How much should running government cost? That's the central issue in a little-noticed battle taking place at the Legislature, with potentially major implications for Minnesota. To try to force state government to be more efficient and restrain its growth, both the House and the Senate passed budget bills with significant cuts to state agency operating budgets. Moreover, as they work toward a final budget, legislators are also considering mandating a reduction in employee head count and putting a hard cap on compensation growth. Agency officials have sharply criticized these proposals as arbitrary, counterproductive and harmful to government services, all while making it more difficult to recruit and retain the talent government needs.

Regardless of how this fight eventually plays out, the public interest probably won't come out ahead. That's because the underlying problem — how the public workforce is organized and managed — won't be addressed.

For more than 20 years, the polling organization Gallup has surveyed workers worldwide on workplace elements with proven links to performance outcomes. Recently, it issued a report about state and local government workers' engagement. Based on responses to its survey, Gallup grouped respondents into one of three categories:

• Engaged: employees who work with passion and feel a profound connection to their work. They drive innovation and move the organization forward.

• Not engaged: employees who are essentially "checked out." They put time but not energy or passion into their work.

• Actively disengaged: employees who are not just unhappy at work, they are busy acting out their unhappiness by undermining what their engaged co-workers accomplish.

Minnesota's results were dismal. Gallup classified only 28 percent of state and local government employees as "engaged." Fifty-five percent were not engaged, and nearly 1 in 5 (17 percent) were actively disengaged.

What's behind these depressing findings? According to a review of the Gallup results in Governing, the states with the worst employee engagement scores tended to have one thing in common. They rely on very old and regimented civil-service systems that govern hiring, career progression, management of performance, pay increases and most work-related problems.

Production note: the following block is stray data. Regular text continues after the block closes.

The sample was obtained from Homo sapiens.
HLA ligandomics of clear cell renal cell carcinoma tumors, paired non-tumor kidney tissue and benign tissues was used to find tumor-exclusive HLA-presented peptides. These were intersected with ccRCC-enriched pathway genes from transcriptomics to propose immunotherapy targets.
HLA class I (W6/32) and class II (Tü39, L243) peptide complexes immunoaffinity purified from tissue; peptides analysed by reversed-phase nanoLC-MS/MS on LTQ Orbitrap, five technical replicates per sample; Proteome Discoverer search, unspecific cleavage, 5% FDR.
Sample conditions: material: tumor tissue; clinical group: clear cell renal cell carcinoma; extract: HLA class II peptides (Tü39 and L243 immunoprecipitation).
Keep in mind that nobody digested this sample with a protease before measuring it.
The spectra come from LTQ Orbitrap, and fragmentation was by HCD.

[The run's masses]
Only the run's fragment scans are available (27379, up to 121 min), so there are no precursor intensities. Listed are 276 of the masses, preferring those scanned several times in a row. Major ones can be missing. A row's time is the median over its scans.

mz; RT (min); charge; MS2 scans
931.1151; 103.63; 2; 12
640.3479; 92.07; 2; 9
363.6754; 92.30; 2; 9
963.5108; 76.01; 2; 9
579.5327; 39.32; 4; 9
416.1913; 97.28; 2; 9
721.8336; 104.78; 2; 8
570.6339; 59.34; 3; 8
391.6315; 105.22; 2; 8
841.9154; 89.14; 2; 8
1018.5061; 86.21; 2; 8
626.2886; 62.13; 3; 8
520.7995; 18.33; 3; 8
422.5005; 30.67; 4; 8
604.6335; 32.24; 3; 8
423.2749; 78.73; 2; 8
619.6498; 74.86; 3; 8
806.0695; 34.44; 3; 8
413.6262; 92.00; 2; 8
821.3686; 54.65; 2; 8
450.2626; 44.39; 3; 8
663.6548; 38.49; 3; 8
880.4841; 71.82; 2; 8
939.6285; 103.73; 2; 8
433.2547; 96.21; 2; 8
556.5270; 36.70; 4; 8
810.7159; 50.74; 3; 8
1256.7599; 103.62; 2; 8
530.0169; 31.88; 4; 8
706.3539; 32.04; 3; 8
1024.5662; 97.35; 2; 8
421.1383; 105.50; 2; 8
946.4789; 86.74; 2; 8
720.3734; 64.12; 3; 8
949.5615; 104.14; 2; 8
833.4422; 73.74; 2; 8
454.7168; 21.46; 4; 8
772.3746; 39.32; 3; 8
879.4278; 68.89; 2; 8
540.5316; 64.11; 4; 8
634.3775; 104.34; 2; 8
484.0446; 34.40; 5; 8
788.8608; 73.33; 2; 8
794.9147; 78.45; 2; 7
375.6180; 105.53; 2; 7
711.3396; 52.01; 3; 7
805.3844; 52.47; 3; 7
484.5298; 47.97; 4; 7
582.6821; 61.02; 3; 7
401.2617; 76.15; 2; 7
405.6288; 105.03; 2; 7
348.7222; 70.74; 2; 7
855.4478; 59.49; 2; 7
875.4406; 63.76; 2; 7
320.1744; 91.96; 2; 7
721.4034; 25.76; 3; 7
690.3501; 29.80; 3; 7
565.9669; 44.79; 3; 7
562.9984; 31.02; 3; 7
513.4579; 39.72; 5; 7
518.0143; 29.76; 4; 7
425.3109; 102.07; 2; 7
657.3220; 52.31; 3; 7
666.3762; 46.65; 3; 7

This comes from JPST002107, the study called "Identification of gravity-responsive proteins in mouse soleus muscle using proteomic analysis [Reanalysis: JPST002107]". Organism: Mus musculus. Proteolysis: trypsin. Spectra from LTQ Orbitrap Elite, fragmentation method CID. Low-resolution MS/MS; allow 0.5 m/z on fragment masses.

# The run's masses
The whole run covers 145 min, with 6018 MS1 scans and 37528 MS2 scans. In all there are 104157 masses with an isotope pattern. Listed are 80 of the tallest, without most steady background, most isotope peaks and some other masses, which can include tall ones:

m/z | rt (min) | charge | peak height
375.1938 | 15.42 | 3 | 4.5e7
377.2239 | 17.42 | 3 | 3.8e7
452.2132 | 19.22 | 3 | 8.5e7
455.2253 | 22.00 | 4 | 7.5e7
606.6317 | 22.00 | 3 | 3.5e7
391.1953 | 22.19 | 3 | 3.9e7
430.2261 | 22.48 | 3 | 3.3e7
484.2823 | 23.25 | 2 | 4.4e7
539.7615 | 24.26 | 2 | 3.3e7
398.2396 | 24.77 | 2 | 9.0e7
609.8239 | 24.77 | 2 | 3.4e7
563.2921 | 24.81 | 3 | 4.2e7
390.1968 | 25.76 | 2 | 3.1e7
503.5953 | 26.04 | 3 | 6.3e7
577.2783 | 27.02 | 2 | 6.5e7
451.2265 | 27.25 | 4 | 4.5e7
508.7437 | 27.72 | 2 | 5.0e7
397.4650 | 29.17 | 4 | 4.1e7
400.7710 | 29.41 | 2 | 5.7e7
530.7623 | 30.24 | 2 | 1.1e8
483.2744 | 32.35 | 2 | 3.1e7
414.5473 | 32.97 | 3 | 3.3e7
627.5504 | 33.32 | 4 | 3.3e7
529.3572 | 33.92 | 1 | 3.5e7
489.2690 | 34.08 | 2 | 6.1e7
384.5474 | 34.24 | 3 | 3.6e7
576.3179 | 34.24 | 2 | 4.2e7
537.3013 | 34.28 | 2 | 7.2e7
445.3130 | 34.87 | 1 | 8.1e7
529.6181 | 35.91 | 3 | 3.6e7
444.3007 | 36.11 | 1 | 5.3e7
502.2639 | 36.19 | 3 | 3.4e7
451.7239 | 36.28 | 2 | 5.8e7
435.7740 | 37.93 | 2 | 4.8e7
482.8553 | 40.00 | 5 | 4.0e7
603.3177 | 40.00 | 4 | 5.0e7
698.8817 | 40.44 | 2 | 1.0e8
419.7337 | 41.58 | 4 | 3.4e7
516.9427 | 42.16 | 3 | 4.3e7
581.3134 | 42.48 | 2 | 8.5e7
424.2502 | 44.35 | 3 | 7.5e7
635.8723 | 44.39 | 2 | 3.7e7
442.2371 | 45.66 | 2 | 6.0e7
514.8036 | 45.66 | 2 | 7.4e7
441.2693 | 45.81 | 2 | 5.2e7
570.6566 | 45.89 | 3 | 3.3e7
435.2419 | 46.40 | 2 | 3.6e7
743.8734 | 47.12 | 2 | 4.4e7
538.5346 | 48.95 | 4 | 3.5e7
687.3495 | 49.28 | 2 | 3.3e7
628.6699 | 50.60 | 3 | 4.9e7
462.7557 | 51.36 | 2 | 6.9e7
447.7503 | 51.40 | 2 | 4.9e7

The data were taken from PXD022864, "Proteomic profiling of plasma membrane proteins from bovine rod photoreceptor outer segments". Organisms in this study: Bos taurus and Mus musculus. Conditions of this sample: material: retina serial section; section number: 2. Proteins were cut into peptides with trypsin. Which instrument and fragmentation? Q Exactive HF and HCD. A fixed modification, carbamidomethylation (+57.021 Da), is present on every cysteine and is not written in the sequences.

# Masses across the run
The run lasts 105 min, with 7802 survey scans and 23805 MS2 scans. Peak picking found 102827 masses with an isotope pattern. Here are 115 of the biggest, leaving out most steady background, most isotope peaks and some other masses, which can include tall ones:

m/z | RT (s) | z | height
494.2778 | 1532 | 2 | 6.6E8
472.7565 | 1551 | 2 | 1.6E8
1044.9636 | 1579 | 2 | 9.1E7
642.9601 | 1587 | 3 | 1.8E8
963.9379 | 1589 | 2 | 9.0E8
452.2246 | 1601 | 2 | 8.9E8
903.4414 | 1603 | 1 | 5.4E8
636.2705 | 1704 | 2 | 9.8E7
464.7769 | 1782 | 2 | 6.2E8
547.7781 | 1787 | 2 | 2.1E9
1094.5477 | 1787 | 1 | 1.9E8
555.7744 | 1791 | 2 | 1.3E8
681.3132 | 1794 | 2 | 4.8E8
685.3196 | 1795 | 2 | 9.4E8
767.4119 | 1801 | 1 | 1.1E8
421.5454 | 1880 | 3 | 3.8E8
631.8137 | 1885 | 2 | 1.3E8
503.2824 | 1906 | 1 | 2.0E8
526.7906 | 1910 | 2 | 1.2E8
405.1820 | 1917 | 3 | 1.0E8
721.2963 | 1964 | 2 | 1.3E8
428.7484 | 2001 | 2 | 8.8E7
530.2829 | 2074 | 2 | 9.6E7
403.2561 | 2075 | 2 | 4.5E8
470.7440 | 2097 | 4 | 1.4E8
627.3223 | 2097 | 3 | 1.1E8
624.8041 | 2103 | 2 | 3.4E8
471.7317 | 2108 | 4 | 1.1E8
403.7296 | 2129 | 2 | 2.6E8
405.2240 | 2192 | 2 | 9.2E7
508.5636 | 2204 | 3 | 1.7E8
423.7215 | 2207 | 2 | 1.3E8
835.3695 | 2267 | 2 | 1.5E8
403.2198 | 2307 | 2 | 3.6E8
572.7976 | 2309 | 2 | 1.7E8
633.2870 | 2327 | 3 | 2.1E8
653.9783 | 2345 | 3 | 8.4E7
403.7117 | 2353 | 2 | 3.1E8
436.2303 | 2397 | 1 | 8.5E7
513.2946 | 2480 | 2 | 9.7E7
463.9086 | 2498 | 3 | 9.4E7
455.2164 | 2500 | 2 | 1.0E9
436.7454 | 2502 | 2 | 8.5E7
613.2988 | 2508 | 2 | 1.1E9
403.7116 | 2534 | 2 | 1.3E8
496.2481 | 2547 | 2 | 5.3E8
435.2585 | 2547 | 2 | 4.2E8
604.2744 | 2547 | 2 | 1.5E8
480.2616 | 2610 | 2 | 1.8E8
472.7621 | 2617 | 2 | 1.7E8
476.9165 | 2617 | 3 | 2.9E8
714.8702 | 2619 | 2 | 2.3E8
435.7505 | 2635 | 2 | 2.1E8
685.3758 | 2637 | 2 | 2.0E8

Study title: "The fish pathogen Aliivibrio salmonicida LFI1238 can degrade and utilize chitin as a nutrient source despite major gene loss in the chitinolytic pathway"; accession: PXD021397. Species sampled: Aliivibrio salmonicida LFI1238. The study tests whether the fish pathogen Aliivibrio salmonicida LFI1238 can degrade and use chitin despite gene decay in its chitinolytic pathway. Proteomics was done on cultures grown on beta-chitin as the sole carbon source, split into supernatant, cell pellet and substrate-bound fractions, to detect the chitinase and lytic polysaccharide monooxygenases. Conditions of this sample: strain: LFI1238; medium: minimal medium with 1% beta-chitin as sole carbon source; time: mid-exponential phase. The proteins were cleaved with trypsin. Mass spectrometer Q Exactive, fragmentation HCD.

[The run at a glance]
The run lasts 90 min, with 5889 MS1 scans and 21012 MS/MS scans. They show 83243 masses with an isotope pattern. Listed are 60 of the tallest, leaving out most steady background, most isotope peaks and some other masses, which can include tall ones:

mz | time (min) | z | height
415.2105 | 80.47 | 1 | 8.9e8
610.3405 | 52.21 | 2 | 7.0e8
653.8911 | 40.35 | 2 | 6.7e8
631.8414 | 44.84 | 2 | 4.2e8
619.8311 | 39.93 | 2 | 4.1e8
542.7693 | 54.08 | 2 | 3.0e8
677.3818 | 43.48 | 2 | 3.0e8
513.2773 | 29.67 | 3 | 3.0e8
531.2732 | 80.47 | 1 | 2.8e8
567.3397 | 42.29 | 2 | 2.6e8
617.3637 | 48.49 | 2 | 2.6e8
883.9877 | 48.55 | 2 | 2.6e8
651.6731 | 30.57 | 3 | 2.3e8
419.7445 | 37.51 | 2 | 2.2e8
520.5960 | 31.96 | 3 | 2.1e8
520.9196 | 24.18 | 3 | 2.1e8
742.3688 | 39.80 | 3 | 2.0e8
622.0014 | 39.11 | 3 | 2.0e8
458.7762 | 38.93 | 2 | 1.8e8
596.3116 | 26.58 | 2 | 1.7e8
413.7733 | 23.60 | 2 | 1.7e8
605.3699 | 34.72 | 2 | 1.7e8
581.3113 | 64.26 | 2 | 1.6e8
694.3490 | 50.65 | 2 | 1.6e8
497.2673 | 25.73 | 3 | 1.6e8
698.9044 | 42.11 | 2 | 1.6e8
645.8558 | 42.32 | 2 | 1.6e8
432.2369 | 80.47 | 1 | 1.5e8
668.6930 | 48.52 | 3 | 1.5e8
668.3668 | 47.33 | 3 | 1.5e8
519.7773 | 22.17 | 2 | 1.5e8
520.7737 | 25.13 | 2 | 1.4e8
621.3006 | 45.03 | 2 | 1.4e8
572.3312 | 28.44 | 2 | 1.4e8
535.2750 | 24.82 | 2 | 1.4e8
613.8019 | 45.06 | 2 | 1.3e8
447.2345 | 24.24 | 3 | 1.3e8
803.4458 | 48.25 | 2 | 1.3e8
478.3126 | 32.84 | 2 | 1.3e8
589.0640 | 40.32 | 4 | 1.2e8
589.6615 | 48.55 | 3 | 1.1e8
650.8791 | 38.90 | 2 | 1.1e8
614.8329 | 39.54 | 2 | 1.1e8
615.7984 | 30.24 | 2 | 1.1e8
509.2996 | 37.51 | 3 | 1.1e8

Such findings resonate with government professionals. Governing reports that the topic of recruiting, retaining and rewarding high-performing government employees is invariably a top concern when it meets with public officials around the country. As Governing states: "[P]ublic officials tell us over and over that their agencies are fighting a losing battle." The author of Governing's Gallup review adds, "My own experience tells me civil service laws and regulations inhibit the response to operational problems and contribute to a culture that inhibits employee performance."

It's a problem that has existed in Minnesota for some time. Years ago, I was speaking with a veteran state agency manager who expressed frustration with some recent staff losses. He had hired a couple of young, bright, energetic performers, both of whom had left in short order when the limitations of personal and professional development, career advancement and related compensation issues in government employment became evident. "I've learned my lesson," he said. "Next time, I'm going to look for average."

It's in this context that the debate over funding state agencies needs to be framed. Applying staffing cuts and compensation caps within our current civil-service system is a recipe for only more employee frustration and disengagement — especially when legislators inevitably add new administrative and reporting responsibilities into law. Instead of efficiency gains and productivity enhancements, we are much more likely to see a deterioration of government services and significantly reduced accountability and oversight thanks to a reduction in the level and quality of the management and information these critical "backroom" operations provide.

But money can't solve a problem when the problem is how money is being spent in the first place.

The public sector is riddled with narrowly defined job classes and rigid work rules. Compensation is based on what bureaucrats think a job is worth to government rather than what labor supply and demand realities say. We manage our government labor force as a giant commodity in which tenure and inflation rather than skill acquisition and performance drive changes in employees' pay. And increasingly, any new money for compensating employees is directed toward unfunded retirement commitments, not paychecks.

All this makes any spending on agency operations as flexible, adaptive and responsive to emerging realities and new needs as poured concrete.

There is an important agenda to pursue here. Maintain high-quality government services by improving productivity and efficiency as competition for general fund resources continues to intensify. Create a workforce that is committed and engaged. Ensure that needed talent is willing to come to and remain in the public sector. Forcing change through budget cuts won't deliver those outcomes. Neither will pretending that labor management designs from a century ago advance the needs of 21st-century government.

The public-sector workforce is the scene of a tug of war between the defense of middle-class values and the need for greater efficiency, innovation, flexibility and performance in government. Resolving this tension goes way beyond the give-and-take of budgeting. In the spirit of high-profile state study commissions of the past, it's time to establish a 21st-century civil-service reform commission to tackle these challenging issues. Minnesota's future depends on it.

Mark Haveman is executive director of the Minnesota Center for Fiscal Excellence.